Our test boat isn’t rigged with the optional forward-facing, tiltable watersports tower ($5,662), but it does have a standard removable ski pylon held in place magnetically and a huge centerline ski locker that can hold all the gear easily. The stern features twin swim platformettes, but there’s no walkway connecting the two, so transiting from one side to the other requires striding over “splashwell canyon” and its attendant hoses. But the engine cutout is extra large because the Verado can be trimmed up a whopping 70 degrees, which gets the lower unit completely out of the water to keep it unsullied during hiatuses … er … hiati? There’s a jumpseat on the port side for booting up before a ski run or just hanging out.
Passenger accommodations are first rate, with an L-lounge in the stern and a new doublewide copilot seat that has a flippable backrest, so riders can choose to see where they are going or where they’ve been. In order to create more cockpit space, there’s no entertainment center behind the captain. On this boat, beverage assembly is best accomplished when the cockpit table is rooted on place with its gooseneck pedestal. For additional beverage parking, a flip-down cupholder is built into the stern bench backrest. A carry-on Igloo cooler has dedicated storage under the port-side bench with an access door, but there’s a lip to navigate when trying to pull it out, so it will likely reside behind the skipper when the boat’s at rest.
Because of its deckboat design, which carries the beam forward, the bow section is huge and able to accommodate six seated adults in comfort. Storage access is fantastic with gullwing seat bottoms that stay open when you raise them. The seating features ergonomically correct designs, and you’ll find firm foam underneath premium Mohave Tan upholstery. My only beef is with the thick, horizontal decorative piping applied throughout the boat, which prods your back.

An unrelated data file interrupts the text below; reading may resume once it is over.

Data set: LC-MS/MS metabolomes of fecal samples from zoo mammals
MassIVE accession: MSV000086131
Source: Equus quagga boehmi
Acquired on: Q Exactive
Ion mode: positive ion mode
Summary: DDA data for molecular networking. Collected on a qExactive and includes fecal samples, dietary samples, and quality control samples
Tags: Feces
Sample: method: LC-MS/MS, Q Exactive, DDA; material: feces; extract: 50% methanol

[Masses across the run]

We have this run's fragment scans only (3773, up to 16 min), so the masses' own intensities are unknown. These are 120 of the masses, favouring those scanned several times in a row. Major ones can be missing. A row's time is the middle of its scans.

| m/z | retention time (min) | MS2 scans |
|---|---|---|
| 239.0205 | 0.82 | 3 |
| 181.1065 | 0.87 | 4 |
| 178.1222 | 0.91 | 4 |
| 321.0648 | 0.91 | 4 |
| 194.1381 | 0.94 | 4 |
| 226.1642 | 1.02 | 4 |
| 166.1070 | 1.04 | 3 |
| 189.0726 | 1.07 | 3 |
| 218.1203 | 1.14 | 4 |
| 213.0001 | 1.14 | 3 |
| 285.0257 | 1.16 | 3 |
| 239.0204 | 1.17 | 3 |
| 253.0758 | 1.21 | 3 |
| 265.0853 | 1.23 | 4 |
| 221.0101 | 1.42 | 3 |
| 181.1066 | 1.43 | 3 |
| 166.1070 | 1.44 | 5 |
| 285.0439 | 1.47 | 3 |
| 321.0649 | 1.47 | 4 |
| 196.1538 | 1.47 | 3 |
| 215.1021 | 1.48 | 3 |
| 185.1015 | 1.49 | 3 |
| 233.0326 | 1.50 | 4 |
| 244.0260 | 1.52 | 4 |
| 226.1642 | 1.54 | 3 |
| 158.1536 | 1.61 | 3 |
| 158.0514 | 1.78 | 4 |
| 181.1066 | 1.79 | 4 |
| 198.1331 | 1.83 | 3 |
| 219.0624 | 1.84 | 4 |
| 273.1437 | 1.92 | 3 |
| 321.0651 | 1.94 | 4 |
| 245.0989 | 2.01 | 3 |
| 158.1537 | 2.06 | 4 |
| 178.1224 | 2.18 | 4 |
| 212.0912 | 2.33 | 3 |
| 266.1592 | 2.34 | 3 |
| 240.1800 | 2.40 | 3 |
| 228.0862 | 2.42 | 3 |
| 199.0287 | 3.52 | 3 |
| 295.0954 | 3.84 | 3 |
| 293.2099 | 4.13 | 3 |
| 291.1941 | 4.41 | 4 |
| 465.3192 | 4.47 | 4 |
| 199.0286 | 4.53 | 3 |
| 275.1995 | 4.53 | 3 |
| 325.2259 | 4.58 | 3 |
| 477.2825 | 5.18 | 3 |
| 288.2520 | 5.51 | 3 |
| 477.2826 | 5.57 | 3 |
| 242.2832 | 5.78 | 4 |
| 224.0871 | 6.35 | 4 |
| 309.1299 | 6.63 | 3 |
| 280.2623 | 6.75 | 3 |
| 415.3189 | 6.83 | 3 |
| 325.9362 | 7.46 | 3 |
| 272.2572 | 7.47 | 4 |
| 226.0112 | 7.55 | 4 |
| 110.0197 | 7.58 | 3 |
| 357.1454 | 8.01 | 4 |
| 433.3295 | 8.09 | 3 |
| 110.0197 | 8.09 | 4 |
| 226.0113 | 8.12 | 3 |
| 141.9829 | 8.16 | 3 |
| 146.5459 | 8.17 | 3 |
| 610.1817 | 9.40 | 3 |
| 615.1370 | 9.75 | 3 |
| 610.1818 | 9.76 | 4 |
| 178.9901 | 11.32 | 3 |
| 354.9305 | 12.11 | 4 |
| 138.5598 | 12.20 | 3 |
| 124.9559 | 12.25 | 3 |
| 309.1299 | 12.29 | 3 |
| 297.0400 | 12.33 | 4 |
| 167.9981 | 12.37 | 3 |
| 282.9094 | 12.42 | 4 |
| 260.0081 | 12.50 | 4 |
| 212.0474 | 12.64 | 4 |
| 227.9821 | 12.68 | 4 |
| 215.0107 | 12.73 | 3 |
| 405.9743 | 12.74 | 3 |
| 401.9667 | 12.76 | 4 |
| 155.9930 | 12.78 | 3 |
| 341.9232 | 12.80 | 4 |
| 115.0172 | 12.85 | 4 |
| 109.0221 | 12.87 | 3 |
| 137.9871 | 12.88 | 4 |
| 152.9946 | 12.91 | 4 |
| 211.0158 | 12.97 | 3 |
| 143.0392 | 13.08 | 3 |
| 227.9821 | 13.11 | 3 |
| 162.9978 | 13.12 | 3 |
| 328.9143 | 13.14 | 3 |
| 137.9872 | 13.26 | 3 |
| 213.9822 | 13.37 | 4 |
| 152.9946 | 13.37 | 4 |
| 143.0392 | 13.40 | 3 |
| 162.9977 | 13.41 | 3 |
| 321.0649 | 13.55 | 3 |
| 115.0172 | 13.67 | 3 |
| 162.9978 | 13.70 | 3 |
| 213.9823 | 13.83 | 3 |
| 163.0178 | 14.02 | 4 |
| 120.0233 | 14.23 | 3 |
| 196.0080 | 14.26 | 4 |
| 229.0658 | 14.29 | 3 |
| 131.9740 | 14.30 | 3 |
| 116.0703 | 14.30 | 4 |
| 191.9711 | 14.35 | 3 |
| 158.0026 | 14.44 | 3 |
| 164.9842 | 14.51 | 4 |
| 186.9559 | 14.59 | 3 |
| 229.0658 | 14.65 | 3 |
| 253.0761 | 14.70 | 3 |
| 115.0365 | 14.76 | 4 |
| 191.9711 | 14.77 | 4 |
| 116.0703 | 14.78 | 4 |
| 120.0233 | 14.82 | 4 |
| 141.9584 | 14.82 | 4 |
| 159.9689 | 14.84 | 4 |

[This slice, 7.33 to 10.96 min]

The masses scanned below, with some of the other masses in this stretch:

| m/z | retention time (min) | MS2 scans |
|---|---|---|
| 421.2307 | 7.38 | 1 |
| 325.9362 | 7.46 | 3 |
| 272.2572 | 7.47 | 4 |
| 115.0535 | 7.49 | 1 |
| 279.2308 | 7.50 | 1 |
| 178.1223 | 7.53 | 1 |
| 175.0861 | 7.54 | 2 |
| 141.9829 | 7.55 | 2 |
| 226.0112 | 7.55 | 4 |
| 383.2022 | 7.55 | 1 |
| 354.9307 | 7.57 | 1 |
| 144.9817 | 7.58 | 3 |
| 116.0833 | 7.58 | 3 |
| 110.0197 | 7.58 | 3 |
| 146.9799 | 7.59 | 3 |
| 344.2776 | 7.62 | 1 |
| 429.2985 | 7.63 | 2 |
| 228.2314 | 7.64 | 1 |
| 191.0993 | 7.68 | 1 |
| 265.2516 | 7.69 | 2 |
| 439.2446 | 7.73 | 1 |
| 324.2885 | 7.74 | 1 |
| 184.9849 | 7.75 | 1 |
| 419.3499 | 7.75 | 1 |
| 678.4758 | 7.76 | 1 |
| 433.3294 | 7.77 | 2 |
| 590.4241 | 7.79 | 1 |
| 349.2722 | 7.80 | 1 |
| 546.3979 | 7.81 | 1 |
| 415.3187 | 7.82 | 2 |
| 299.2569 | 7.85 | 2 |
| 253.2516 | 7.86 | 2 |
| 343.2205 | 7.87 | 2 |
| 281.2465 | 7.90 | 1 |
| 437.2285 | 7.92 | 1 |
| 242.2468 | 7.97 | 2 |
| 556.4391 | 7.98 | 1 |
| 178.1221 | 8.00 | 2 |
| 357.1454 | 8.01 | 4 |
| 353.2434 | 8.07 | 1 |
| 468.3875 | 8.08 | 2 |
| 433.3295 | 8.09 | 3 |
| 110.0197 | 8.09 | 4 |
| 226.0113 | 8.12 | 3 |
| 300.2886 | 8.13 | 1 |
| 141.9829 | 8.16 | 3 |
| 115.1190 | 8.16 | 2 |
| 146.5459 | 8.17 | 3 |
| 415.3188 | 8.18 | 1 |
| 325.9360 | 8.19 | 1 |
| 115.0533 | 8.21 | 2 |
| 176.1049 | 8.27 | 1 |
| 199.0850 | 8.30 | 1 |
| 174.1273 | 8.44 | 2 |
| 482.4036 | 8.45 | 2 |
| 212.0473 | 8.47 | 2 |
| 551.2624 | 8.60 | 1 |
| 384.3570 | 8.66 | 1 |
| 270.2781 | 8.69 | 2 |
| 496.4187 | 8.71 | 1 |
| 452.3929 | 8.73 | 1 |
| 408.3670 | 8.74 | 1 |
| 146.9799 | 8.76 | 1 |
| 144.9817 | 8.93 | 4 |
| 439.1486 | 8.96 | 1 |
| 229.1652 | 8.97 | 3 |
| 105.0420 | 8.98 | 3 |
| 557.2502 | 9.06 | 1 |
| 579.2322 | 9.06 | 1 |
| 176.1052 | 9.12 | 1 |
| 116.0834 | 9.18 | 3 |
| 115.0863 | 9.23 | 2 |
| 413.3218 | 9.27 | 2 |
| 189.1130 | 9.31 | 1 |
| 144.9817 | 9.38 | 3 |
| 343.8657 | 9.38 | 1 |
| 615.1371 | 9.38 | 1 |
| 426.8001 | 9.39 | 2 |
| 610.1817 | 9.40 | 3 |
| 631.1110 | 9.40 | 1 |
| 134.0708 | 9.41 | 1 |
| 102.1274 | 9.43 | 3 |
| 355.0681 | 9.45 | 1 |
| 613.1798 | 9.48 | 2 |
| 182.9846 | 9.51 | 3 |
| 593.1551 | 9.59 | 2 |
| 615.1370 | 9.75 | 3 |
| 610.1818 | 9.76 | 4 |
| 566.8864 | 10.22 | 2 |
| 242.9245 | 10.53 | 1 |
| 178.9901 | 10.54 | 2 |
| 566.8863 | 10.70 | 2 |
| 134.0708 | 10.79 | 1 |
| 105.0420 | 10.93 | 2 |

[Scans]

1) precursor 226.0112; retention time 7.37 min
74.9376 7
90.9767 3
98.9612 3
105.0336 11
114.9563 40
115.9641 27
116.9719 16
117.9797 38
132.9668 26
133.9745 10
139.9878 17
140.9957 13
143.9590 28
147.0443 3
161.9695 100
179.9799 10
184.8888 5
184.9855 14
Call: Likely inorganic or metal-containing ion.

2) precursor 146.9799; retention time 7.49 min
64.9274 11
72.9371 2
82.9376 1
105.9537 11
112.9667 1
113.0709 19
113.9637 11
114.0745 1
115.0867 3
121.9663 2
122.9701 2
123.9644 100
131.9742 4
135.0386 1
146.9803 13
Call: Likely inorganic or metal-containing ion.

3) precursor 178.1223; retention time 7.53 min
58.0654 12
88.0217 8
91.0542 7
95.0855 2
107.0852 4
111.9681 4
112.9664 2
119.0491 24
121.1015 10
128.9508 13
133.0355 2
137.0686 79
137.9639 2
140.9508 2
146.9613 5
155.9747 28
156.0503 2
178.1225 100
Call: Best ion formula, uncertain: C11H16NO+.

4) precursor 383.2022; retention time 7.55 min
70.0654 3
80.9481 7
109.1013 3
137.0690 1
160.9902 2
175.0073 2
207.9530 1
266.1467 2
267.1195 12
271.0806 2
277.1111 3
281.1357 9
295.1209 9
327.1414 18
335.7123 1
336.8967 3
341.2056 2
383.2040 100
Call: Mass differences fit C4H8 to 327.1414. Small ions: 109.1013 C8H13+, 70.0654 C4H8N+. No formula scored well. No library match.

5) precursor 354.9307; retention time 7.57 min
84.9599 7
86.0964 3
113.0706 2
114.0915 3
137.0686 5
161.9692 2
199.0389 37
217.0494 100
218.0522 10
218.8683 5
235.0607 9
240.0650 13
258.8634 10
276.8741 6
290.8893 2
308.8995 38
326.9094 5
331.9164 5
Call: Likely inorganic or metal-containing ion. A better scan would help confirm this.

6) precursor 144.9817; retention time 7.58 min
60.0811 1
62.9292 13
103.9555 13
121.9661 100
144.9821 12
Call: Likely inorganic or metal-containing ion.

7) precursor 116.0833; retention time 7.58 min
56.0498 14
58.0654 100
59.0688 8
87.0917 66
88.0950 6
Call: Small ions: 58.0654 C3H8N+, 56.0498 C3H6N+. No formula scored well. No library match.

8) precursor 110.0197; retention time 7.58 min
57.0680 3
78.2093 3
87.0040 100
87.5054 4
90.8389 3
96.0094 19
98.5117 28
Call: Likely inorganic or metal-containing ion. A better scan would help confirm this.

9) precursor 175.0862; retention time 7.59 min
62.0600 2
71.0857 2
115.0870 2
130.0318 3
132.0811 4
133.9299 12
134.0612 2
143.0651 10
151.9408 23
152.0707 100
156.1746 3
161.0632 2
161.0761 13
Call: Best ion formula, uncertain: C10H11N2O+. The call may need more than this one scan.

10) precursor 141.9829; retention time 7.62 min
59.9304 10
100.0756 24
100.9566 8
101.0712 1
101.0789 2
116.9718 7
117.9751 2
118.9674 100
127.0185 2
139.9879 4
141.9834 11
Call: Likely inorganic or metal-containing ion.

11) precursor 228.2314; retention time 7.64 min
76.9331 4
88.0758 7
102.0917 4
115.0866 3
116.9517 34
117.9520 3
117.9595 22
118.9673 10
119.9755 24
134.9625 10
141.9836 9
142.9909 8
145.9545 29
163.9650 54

Even without a single option, the 240 Sundeck OB is well equipped. In addition to the usual standards, less common features are included, such as a compass, a portable head for the port-side console, SmartCraft gauges, Digital Throttle and Shift, a keyless dash and power tilt steering. The standard engine is a Verado 200 (no OptiMax two-stroke is offered), but choosing it would seriously reduce the thrill quotient. In fact, strapping on a rocket like the 300 Verado is probably the right play. It would sure be satisfying to smoke someone’s go-fast with a mere deckboat.
But like the waif in the movie “Oliver,” most people who buy a Sea Ray are going to want more, so there are 41 — count ’em, 41 — options available for customization. If skiing is your passion, Mercury Smart Tow cruise control plus a ski mirror and tower are automatics. To add some pizzazz, hull color is another must-have option as well as blue LED mood lighting. Our boat has the optional stereo with a subwoofer, which is a dance party waiting to happen. And I can’t imagine owning a boat like this without a trailer, because you’re not going to leave home without it.